This explains why my 2011 feature on the E.T. landfill is suddenly lousy with traffic: last week officials in Alamogordo granted Fuel Industries of Canada a six month window in which to excavate the city’s famed Atari dump site for a documentary Fuel is putting together about the entire legendary shebang. Half a year strikes me as a long time to spend digging up an old landfill, but that particular tract of land is pretty big and who the heck knows how long your average archeological situation lasts. They didn’t really get into that at the beginning of Jurassic Park (which is my only reference point right now for fossil-based activities).
The impression I got while researching my piece about Alamogordo’s E.T. graveyard was that the city wasn’t overly eager to revisit this odd moment in its history. Everyone I communicated with was pleasant and courteous, but there was a general air of restraint, and I think history shows the powers that be in this New Mexican hamlet haven’t been very accepting of previous excavation attempts (be they professional or amateur). As a fan I’m glad Fuel somehow managed to sway Alamogordo’s attitude—even if it was by means of a massive check. Disclaimer: I have no idea what actually swayed Alamogordo’s attitude. Maybe the city officials simply decided these were the right people to let in for the searchin’ and a-rootin’.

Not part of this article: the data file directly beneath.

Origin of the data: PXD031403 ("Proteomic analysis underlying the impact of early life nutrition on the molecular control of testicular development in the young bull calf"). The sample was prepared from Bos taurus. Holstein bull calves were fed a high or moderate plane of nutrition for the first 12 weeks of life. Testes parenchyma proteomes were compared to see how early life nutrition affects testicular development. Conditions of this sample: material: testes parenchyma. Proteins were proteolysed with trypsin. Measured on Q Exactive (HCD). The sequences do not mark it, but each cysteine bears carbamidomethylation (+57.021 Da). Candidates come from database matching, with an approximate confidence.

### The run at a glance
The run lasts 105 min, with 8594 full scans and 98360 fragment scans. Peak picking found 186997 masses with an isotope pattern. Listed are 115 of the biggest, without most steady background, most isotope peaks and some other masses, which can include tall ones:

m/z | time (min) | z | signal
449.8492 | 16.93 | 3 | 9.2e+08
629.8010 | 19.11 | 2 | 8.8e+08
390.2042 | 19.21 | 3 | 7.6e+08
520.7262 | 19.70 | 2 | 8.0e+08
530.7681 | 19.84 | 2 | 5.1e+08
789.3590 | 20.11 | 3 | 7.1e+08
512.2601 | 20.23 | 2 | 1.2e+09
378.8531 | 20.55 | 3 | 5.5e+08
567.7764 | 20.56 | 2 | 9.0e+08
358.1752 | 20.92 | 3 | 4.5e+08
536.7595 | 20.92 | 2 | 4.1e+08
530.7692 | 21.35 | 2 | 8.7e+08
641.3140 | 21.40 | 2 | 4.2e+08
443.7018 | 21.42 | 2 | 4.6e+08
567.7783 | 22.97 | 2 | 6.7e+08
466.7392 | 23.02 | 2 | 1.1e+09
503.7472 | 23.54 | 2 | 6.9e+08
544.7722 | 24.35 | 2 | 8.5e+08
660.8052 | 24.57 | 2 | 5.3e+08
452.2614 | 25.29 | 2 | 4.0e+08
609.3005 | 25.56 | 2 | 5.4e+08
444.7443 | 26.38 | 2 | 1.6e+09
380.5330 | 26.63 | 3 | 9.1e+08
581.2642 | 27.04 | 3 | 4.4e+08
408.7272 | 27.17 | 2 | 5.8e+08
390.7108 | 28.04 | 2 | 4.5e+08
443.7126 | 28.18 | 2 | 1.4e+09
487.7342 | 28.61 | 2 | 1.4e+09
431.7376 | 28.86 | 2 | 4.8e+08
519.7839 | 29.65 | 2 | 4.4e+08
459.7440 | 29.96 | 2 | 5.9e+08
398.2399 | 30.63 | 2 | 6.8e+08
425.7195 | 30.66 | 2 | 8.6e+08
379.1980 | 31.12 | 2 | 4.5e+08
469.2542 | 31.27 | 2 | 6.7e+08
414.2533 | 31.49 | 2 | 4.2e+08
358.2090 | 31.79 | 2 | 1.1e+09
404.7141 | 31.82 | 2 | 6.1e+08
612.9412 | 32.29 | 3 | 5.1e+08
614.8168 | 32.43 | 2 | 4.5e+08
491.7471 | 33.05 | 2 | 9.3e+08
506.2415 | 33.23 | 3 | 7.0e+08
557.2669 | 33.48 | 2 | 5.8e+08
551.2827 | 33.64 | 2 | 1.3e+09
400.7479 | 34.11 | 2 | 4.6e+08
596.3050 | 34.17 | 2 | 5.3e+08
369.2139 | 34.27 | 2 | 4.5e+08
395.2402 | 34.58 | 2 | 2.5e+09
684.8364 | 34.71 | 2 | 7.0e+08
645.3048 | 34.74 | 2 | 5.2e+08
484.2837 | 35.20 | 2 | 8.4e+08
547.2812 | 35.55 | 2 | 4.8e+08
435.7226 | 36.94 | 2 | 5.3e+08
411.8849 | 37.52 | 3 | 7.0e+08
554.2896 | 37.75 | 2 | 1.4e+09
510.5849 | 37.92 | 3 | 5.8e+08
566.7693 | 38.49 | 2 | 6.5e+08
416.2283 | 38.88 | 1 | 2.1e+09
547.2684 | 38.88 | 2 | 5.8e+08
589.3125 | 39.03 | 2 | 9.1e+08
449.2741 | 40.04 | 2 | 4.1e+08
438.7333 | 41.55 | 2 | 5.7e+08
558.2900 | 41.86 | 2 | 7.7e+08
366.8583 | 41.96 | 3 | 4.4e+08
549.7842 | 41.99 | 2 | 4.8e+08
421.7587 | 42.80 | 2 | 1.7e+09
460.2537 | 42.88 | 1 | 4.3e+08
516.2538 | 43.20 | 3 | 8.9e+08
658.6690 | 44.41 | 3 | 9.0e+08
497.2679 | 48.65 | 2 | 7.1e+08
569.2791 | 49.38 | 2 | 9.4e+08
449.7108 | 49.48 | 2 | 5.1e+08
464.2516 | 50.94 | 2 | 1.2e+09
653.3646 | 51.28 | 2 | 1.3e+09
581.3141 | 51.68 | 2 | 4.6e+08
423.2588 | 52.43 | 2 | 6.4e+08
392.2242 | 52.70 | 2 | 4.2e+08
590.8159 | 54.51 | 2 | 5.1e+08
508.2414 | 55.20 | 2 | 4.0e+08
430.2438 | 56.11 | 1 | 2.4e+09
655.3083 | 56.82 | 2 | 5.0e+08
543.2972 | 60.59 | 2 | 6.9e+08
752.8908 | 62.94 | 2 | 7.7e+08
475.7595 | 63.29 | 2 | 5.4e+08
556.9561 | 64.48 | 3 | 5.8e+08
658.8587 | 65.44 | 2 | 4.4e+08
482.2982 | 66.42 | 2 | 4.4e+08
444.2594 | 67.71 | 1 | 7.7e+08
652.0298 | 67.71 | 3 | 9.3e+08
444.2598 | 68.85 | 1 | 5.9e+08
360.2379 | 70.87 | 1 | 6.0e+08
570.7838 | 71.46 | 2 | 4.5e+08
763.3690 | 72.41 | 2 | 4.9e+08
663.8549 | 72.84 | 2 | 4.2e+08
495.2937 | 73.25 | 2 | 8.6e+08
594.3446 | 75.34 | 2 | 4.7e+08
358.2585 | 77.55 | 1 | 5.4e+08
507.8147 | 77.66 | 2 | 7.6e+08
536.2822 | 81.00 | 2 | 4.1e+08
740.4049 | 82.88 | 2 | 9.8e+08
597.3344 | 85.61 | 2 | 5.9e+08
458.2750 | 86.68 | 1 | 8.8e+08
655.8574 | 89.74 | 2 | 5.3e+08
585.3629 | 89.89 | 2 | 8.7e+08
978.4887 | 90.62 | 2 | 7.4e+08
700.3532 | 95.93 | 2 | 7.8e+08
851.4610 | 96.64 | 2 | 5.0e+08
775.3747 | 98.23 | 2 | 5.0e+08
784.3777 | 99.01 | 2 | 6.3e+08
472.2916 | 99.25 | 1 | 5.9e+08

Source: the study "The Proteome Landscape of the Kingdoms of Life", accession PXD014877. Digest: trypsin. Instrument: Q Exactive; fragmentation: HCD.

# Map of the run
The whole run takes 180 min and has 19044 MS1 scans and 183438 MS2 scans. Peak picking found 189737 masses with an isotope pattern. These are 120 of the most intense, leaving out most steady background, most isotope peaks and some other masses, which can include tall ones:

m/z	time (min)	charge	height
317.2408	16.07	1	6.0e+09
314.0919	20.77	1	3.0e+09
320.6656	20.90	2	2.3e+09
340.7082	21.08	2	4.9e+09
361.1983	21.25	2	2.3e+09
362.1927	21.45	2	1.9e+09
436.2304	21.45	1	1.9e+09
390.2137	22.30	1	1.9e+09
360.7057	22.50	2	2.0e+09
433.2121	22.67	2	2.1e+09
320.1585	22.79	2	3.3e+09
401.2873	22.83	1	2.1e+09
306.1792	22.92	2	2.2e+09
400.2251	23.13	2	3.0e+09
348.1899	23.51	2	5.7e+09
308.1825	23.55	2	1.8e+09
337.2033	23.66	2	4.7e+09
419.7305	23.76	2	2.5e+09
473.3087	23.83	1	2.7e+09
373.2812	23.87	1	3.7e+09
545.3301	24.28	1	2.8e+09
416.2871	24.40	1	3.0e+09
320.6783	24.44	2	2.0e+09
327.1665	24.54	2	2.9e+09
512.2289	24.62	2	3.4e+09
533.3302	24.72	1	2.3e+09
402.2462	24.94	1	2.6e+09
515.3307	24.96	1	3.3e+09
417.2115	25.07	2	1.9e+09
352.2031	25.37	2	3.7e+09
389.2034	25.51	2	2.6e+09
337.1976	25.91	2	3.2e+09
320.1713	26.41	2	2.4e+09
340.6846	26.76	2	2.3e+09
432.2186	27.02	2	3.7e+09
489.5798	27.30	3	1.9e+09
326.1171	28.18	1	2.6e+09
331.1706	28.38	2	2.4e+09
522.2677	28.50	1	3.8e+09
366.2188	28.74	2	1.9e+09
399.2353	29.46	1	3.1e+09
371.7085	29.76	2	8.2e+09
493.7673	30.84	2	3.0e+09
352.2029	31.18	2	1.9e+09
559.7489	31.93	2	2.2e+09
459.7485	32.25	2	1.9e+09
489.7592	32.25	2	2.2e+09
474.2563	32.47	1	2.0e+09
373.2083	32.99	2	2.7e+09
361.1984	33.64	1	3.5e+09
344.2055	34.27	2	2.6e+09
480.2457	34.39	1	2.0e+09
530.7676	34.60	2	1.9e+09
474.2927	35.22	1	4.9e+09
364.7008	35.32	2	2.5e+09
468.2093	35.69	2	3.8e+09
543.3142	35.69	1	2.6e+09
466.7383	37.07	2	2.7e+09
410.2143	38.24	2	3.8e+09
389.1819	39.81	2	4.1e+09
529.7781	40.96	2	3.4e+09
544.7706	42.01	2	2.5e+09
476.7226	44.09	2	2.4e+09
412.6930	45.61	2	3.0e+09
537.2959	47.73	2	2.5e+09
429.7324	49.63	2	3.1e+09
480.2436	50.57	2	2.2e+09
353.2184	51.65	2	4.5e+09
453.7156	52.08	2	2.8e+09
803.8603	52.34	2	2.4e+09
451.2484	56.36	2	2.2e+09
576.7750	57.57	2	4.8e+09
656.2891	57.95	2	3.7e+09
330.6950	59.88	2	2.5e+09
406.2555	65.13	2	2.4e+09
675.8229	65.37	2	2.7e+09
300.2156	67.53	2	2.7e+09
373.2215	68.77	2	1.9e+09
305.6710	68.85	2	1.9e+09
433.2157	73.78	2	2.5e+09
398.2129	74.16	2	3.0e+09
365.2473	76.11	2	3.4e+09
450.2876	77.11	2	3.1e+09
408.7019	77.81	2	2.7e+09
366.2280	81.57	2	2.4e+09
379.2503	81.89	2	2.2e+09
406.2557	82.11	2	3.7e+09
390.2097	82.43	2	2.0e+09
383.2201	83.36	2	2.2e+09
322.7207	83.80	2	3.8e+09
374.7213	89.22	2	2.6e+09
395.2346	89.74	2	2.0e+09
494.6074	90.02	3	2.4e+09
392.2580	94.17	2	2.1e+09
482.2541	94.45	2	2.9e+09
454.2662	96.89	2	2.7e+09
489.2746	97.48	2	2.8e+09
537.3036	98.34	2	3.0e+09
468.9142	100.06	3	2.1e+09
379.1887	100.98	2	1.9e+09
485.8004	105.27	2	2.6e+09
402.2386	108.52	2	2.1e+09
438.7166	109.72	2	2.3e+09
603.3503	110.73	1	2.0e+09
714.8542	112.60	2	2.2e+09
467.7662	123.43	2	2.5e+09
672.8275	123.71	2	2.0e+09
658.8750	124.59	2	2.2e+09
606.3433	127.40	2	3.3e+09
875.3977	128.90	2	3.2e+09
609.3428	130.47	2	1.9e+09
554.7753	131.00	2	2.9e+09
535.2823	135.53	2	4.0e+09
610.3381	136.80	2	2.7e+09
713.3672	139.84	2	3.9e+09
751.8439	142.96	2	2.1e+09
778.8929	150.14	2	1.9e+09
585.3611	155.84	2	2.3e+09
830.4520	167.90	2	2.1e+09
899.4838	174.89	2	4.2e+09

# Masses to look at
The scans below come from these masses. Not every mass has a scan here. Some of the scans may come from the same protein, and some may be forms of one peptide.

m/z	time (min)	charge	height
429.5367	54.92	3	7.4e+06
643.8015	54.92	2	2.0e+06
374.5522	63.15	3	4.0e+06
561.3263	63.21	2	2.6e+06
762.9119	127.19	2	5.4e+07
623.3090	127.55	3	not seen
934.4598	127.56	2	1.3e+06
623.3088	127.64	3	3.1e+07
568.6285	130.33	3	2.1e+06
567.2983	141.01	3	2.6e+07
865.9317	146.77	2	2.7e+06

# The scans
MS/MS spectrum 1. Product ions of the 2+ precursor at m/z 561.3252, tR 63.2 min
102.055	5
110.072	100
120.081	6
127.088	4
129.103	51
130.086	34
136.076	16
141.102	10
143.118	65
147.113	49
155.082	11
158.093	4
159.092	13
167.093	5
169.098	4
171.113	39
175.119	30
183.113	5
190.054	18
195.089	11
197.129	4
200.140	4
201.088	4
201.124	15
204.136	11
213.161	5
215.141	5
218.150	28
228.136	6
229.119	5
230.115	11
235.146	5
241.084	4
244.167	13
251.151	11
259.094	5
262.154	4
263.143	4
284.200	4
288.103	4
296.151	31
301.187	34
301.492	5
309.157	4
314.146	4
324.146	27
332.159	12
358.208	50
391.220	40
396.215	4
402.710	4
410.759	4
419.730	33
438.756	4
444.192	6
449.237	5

Which reminds me: about a year ago a producer from some trashy cable television show (like “Real Life: When Howler Monkeys Attack!”) contacted me because he was planning to create a show about the landfill with the hope some weirdo channel would pick it up. He wanted to excavate the landfill himself, which prompted a terror I was about to get trapped in a twenty-two minute Cliff’s Notes version of my article where I’d be a talking head sandwiched between clumsy dump reenactments and/or “exclusive” new dig footage. Relieved that all faded into the ether.